Under Hawaii law, an employer shall not employ any employee in split shifts unless all of the shifts within a period of 24 hours fall within a period of 14 consecutive hours, except in case of extraordinary emergency.

Be aware that where there is overlap between federal, state and/or local law, complying with the law that offers the greatest rights or benefits to the employee will generally apply.

Additional information on wage and hour practices in Hawaii can be found in the Hawaii Employee Handbook Table of Contents, Minimum Wage: Hawaii, Overtime: Hawaii, Hours Worked: Hawaii, Child Labor: Hawaii, Hawaii Workplace Labor and Employment Law Posters and Does This Law Apply to My Organization in Hawaii? Federal requirements can be found in Minimum Wage: Federal, Overtime: Federal, Hours Worked: Federal and Child Labor: Federal.

Pay and Benefits

Key Hawaii requirements impacting pay and benefits are:

Hawaii Prepaid Health Care Act

Under the Hawaii Prepaid Health Care (PHC) Act, an employer is required to provide comprehensive health care benefits to employees who work at least 20 hours per week for four consecutive weeks and earn monthly wages in an amount of at least 86.67 times the state minimum hourly wage.

Hawaii law does not require an employer to provide health insurance coverage for an employee's dependents if the plan provides benefits equal to the prevailing pre-approved plans. If, however, the benefits provided under the plan are less than those provided by the prevailing pre-approved plans, the employer must pay at least 50 percent of the premium cost for eligible dependent coverage.

If an employee is hospitalized or prevented from working because of illness, the employer must continue the employee's health care coverage and payment of the employee's premiums for a period of three months following the month in which the disability began, or for as long as the employee receives regular wages, whichever is longer. Thereafter, continued coverage is determined by federal COBRA.

Hawaii Temporary Disability Insurance Law

The Hawaii Temporary Disability Insurance (TDI) Law provides up to 26 weeks of partial wage replacement for eligible employees who are unable to work due to a nonwork-related injury or illness, including pregnancy and organ donation.

Pay Statement Requirements

An employer in Hawaii is required to provide employees with a written record of certain pay-related information, including:

  • Hours worked;
  • Employee pay rate(s) and basis of pay whether by the hour, shift, day, week, salary, piece, commission or other basis, including the overtime rate(s) of pay;
  • Gross earnings, showing straight time and overtime as separate entries;
  • Any other compensation paid to the employee;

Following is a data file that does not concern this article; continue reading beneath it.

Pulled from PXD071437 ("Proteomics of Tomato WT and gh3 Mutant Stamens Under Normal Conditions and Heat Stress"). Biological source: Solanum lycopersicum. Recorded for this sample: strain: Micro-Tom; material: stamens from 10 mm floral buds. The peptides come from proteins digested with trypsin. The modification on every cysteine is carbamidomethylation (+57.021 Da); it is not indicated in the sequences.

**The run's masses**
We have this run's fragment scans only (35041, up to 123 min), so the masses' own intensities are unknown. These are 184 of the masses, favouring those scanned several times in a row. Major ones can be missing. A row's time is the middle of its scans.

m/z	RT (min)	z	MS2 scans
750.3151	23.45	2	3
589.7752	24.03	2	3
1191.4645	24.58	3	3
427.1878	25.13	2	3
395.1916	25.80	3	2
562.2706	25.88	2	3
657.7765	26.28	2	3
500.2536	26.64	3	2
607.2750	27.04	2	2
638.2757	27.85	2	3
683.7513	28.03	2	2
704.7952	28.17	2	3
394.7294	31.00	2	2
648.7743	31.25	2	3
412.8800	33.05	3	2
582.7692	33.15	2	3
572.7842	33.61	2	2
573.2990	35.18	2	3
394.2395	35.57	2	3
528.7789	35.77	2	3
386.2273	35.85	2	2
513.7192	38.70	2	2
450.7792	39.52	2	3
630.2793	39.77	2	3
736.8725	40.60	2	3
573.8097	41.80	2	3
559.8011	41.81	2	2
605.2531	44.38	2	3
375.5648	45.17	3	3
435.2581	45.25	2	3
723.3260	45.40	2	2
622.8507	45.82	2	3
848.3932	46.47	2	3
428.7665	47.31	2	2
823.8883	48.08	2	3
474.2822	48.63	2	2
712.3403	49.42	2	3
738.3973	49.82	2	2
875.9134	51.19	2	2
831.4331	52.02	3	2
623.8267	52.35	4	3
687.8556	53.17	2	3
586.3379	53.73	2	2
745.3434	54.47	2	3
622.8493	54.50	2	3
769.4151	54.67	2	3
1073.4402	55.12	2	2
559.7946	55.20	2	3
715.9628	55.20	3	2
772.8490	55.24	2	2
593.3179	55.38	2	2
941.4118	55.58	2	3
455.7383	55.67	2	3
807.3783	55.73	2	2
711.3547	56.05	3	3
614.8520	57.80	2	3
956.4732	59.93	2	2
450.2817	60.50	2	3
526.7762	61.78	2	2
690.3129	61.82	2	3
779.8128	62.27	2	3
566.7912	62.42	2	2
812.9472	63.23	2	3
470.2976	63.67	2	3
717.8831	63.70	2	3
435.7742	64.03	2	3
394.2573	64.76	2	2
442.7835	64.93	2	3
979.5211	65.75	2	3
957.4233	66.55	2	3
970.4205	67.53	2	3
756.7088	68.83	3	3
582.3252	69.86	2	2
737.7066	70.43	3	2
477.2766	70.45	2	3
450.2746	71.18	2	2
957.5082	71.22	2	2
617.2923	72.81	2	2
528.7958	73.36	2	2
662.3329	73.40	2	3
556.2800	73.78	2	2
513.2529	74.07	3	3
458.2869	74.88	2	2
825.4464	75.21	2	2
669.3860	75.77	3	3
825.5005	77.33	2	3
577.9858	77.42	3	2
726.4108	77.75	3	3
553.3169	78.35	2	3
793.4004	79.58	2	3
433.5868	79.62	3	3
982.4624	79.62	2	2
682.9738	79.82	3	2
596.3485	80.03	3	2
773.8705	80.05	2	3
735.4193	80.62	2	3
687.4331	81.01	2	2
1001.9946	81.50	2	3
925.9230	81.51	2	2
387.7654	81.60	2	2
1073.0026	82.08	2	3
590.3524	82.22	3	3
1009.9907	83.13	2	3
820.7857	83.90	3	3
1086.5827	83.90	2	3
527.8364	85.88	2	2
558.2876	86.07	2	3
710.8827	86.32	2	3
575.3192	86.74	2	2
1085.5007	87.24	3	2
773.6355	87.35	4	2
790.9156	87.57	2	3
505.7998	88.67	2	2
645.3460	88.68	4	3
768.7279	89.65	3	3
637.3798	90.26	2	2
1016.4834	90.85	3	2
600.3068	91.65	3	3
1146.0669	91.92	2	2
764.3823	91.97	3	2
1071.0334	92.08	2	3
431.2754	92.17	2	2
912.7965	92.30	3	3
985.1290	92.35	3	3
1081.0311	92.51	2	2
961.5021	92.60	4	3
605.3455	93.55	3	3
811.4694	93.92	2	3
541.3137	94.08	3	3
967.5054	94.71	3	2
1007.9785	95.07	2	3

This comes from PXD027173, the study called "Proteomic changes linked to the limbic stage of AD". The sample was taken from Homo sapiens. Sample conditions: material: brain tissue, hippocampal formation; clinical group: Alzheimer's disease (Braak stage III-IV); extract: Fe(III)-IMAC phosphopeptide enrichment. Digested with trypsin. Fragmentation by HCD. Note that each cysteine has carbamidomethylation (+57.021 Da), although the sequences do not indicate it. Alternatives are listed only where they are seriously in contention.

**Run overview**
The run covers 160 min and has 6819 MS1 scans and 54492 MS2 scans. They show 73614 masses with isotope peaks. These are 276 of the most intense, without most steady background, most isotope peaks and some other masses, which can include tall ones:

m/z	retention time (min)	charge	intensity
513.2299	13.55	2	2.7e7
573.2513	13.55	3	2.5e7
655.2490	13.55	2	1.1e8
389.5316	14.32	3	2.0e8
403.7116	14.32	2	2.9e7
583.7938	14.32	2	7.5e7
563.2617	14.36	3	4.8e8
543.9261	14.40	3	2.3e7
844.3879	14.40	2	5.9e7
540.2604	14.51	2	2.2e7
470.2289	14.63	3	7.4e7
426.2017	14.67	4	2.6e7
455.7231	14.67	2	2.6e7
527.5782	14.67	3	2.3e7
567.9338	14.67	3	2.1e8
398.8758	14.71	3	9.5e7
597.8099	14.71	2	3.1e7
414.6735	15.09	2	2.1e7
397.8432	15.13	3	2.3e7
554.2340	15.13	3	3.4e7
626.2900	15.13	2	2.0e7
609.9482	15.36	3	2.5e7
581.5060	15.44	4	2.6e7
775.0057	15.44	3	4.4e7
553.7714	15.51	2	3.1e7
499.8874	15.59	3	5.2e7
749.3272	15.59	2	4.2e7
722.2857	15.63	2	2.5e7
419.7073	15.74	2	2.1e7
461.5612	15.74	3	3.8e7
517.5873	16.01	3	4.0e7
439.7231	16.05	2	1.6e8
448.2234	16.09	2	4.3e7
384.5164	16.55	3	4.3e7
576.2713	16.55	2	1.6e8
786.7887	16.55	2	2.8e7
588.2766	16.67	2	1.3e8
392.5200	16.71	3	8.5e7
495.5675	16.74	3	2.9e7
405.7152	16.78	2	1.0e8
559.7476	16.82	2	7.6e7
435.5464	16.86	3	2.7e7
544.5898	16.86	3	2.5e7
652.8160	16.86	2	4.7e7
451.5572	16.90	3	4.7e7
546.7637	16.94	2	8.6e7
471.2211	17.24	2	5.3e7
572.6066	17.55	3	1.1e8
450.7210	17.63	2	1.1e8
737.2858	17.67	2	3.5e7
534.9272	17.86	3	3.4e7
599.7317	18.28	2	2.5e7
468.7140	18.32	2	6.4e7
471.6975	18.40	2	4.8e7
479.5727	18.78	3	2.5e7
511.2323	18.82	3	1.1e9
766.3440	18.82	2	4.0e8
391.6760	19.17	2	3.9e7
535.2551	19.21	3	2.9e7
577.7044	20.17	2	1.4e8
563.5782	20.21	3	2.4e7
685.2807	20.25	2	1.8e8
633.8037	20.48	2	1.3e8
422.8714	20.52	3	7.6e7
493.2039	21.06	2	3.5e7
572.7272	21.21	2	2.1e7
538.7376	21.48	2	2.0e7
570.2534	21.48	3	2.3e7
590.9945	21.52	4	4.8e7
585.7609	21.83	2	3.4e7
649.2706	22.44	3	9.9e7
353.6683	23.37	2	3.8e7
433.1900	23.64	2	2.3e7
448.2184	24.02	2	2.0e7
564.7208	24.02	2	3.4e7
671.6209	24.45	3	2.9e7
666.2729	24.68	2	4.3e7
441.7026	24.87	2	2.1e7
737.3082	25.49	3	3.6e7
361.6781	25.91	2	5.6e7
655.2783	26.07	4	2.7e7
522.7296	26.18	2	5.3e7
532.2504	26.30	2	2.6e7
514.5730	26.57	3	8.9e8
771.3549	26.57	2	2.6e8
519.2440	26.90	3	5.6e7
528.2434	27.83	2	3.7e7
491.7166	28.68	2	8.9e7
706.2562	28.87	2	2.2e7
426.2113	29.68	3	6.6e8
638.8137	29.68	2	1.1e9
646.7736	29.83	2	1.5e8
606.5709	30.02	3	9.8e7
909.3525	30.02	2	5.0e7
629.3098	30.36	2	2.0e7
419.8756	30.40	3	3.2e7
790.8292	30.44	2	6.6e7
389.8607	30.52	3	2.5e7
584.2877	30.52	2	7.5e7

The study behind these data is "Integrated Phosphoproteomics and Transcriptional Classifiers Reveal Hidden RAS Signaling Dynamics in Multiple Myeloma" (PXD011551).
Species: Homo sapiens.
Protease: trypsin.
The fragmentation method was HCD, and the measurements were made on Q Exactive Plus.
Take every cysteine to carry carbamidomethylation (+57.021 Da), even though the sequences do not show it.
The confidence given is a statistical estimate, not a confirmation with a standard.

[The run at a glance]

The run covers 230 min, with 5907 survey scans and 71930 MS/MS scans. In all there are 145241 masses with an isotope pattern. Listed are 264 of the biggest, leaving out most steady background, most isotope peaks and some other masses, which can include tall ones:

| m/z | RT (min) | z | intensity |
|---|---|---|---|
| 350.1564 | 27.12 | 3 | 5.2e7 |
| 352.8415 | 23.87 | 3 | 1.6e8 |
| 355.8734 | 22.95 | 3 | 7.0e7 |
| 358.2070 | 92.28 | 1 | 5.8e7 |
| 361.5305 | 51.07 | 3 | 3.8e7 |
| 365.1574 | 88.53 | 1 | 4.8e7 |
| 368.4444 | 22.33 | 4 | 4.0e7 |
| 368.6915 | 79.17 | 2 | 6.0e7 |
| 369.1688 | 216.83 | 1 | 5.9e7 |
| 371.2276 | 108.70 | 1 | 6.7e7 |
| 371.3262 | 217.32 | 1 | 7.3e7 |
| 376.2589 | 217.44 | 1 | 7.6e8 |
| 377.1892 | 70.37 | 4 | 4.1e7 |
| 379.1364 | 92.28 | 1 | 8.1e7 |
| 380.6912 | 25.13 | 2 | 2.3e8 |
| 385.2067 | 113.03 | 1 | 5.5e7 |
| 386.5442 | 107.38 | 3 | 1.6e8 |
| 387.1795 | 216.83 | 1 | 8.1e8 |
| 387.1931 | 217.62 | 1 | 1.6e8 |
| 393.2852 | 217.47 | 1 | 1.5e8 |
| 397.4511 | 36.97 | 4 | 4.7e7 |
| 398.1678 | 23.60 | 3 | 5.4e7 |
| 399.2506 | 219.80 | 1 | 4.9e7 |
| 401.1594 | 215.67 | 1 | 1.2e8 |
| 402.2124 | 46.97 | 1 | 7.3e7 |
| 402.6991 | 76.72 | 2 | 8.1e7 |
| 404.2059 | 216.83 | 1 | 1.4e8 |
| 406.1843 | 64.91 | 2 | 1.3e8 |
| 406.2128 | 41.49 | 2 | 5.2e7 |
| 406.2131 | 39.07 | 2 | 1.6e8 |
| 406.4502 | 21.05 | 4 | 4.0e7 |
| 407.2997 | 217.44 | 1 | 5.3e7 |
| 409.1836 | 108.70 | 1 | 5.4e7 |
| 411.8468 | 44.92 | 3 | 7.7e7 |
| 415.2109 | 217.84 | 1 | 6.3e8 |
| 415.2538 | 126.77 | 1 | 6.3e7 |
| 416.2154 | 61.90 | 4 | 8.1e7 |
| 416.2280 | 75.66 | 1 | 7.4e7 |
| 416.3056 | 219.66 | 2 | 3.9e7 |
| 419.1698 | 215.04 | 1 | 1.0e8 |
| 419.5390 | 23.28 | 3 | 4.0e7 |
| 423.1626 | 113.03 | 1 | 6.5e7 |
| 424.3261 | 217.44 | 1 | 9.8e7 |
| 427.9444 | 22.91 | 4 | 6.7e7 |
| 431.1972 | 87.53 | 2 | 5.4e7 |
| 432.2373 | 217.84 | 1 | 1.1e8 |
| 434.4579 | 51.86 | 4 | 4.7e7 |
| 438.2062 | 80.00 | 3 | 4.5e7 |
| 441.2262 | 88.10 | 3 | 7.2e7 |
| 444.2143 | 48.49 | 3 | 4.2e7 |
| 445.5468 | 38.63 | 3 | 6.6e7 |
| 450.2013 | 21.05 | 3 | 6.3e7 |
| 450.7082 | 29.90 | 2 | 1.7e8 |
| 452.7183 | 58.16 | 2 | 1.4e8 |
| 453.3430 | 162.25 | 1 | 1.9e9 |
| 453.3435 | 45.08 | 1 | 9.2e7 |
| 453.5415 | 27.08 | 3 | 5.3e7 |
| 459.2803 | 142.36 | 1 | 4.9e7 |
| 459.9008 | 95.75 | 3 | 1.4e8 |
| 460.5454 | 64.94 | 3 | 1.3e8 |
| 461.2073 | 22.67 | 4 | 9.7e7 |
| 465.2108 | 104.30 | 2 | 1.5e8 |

• Itemized deductions; and
  • Net earnings.

Payment of Wages

Hawaii law requires an employer to pay all employee wages at least semimonthly on paydays designated in advance that occur no more than seven days after the end of each payroll period. However, an employer may pay up to 15 days after the end of each payroll period or on a monthly basis with permission from the Hawaii Department of Labor and Industrial Relations (DLIR), or if permitted under a collective bargaining agreement provided the payments are made on a regular schedule.

When an employee is discharged, Hawaii law provides that wages must be paid at the time of termination, unless the termination occurs at a time and under conditions that prevent immediate payment.

When an employee voluntarily resigns, is laid-off, or is suspended as a result of a labor dispute, Hawaii law provides that wages must be paid by the next regular pay day. However, if an employee gives at least one pay period's advance notice of resignation, all wages earned must be paid on the last day of work.

Wage Deductions

Hawaii law prohibits an employer from making any deductions from an employee's pay unless the deduction is:

  • Required by law or court order;
  • Made to adjust wages for advances or corrections to payroll computation errors; or
  • Authorized in writing by the employee.

In addition, an employer may not deduct for certain items, regardless of employee consent, including:

  • Fines;
  • Fines, penalties or replacement costs for breakage;
  • Losses due to subsequently dishonored customer checks; and
  • Losses due to the following if such losses are not attributable to the employee's willful or intentional disregard of his or her employer's interests:
    • Defective or faulty workmanship;
    • Lost, stolen or damaged property;
    • Default of customer credit or nonpayment by customer for goods or services.

Be aware that where there is overlap between federal, state and/or local law, complying with the law that offers the greatest rights or benefits to the employee will generally apply.